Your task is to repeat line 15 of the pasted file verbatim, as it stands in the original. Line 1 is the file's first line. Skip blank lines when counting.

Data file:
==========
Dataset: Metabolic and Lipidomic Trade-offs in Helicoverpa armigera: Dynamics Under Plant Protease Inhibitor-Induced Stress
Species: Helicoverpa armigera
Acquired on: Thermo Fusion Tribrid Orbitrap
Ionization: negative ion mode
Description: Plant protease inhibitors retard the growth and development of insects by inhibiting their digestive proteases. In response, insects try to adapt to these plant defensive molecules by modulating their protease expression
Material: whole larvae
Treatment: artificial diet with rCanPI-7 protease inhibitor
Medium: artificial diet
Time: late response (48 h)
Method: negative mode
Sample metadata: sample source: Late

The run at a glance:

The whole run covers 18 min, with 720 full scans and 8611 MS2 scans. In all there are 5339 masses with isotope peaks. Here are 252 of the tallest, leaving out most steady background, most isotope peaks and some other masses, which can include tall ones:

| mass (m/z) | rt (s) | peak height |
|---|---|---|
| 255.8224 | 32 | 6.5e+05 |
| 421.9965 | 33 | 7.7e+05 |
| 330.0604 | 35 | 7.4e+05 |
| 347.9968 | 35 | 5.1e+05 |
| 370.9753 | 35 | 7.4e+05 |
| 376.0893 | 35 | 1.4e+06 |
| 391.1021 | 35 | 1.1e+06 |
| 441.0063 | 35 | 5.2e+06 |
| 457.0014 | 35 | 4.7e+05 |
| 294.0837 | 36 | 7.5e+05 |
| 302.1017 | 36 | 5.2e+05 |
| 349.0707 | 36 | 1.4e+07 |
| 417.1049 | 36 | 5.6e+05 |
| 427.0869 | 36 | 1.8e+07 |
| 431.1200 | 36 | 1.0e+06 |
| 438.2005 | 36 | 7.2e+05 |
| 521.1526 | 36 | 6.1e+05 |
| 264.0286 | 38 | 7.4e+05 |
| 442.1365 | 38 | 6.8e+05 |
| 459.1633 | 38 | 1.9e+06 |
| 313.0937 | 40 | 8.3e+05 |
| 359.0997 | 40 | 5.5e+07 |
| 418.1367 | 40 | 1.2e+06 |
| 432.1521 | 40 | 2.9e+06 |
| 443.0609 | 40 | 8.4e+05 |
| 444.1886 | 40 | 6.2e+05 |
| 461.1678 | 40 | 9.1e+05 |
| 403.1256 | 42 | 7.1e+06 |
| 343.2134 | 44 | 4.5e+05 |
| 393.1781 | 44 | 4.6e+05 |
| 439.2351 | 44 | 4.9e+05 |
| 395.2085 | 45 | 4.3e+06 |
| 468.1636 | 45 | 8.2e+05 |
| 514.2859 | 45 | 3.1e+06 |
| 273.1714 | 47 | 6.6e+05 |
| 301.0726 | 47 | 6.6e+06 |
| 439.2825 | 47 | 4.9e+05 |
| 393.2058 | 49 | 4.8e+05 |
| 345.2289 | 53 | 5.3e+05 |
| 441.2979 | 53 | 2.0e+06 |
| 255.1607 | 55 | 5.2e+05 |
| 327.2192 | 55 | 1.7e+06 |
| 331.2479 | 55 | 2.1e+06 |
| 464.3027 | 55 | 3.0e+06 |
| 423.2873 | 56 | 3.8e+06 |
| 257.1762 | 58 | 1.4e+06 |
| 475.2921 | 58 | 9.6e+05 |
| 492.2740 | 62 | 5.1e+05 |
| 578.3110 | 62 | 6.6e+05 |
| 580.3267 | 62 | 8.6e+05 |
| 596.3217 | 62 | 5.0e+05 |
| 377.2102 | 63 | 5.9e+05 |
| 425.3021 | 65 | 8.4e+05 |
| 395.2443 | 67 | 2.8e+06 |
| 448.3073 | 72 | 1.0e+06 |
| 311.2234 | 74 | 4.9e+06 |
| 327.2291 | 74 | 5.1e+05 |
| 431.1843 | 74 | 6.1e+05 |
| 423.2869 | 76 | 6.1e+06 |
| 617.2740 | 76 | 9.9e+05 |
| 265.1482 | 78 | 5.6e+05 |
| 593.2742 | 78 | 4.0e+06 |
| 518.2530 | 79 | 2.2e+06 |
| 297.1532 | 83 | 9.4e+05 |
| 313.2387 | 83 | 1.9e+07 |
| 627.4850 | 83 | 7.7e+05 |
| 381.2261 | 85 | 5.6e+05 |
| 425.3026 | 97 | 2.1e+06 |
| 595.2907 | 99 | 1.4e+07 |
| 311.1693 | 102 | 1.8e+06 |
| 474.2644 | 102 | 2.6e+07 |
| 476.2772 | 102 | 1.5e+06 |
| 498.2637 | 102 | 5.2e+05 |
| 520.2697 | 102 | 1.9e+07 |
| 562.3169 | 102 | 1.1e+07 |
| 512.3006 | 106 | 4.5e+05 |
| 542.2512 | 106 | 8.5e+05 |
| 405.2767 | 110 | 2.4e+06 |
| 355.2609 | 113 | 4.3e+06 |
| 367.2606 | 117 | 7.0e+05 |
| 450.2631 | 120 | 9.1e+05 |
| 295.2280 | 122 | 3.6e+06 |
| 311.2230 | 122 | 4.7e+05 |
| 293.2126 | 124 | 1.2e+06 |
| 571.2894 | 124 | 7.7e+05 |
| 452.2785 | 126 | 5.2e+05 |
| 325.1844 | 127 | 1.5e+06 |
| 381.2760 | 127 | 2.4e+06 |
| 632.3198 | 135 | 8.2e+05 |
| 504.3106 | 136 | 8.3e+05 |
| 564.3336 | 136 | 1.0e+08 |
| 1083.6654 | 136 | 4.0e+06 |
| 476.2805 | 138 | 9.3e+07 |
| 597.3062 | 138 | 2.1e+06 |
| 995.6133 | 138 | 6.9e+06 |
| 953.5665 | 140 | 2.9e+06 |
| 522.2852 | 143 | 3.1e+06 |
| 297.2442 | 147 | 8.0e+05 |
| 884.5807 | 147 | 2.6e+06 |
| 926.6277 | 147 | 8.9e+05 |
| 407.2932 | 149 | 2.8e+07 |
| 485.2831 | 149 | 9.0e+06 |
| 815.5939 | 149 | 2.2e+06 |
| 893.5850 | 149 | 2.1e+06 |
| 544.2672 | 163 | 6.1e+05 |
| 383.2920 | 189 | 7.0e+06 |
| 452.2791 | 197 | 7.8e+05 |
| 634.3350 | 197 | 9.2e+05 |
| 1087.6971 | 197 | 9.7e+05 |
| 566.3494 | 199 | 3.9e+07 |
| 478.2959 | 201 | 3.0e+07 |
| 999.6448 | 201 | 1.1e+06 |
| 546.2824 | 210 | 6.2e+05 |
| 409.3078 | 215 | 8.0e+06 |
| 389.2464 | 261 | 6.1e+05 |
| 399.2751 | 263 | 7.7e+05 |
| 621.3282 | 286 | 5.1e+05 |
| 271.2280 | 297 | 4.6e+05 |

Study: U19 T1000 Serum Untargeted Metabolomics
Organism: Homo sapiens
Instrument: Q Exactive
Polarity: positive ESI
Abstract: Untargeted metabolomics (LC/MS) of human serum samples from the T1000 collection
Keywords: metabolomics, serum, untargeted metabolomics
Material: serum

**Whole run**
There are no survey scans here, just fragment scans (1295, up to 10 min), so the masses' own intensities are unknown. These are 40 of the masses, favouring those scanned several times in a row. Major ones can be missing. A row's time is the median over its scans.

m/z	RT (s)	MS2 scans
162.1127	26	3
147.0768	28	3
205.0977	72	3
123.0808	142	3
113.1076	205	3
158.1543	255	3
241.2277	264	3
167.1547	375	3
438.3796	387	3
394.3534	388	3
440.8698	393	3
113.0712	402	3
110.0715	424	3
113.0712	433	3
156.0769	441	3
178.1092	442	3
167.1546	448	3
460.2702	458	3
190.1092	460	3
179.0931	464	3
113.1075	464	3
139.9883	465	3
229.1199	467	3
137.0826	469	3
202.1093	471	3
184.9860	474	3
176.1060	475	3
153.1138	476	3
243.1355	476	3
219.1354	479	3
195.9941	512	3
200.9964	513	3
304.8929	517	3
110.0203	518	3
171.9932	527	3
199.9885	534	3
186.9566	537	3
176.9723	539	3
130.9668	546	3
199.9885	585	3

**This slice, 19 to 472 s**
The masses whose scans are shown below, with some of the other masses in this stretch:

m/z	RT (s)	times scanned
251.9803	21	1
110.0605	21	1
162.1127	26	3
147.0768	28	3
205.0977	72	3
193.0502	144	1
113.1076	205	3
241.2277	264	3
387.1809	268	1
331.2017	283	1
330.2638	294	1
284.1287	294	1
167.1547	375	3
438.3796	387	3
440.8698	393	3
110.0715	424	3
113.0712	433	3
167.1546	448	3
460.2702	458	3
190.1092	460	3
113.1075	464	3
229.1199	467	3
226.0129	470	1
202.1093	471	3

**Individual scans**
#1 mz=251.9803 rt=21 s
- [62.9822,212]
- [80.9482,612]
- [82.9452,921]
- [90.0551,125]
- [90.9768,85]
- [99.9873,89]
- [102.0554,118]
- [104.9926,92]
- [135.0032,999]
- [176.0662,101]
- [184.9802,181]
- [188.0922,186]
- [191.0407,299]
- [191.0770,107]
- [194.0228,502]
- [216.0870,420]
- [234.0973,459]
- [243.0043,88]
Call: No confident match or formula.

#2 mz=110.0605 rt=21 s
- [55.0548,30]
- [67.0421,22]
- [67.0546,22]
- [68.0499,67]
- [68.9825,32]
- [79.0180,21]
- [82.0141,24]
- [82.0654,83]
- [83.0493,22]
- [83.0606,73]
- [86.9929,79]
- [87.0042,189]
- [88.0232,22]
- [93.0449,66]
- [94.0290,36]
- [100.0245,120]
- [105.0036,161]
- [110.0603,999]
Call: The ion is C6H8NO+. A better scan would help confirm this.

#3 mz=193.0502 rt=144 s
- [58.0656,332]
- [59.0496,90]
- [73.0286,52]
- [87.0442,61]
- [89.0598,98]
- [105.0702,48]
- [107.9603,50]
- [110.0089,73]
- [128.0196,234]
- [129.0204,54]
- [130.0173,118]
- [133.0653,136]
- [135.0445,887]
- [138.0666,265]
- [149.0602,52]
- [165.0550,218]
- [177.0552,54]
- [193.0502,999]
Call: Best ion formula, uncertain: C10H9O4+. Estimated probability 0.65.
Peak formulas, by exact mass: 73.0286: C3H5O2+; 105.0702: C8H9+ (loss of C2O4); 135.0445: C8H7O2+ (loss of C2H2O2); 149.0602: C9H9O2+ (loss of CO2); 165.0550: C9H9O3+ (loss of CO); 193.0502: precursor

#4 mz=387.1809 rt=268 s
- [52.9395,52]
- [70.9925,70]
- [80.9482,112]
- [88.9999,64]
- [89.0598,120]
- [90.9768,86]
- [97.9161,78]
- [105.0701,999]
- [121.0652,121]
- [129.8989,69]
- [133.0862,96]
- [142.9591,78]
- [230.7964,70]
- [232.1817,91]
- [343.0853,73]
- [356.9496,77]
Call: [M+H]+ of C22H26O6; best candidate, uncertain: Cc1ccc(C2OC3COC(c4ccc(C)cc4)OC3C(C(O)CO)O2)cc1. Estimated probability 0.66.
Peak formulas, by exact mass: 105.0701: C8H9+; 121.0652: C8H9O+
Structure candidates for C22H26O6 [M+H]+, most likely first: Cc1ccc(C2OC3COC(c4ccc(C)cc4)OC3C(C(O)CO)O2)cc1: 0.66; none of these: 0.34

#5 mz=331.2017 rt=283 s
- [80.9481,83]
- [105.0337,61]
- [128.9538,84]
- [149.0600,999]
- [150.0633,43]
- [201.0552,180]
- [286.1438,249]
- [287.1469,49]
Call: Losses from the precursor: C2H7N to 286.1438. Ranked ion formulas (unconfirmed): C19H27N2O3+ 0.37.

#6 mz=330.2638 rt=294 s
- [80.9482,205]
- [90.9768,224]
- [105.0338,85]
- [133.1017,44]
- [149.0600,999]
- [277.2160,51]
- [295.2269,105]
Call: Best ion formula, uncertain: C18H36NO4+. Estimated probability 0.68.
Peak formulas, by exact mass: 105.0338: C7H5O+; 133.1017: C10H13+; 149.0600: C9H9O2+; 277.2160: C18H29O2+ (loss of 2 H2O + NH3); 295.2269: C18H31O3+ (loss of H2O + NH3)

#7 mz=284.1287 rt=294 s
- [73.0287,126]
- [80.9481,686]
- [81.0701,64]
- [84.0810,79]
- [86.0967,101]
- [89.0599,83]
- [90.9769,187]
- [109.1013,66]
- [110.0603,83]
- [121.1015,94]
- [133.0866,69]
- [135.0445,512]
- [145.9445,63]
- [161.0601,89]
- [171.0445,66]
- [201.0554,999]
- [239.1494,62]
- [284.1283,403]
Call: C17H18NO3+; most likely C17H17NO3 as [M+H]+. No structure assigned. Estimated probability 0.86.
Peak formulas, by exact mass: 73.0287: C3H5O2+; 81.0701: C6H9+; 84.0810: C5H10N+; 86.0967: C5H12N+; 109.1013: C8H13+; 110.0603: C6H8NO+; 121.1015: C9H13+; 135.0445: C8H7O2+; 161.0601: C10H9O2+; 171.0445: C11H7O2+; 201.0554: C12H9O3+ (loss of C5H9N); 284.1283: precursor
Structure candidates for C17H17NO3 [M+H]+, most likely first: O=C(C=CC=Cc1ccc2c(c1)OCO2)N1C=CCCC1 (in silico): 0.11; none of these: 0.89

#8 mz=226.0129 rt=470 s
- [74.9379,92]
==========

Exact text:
|---|---|---|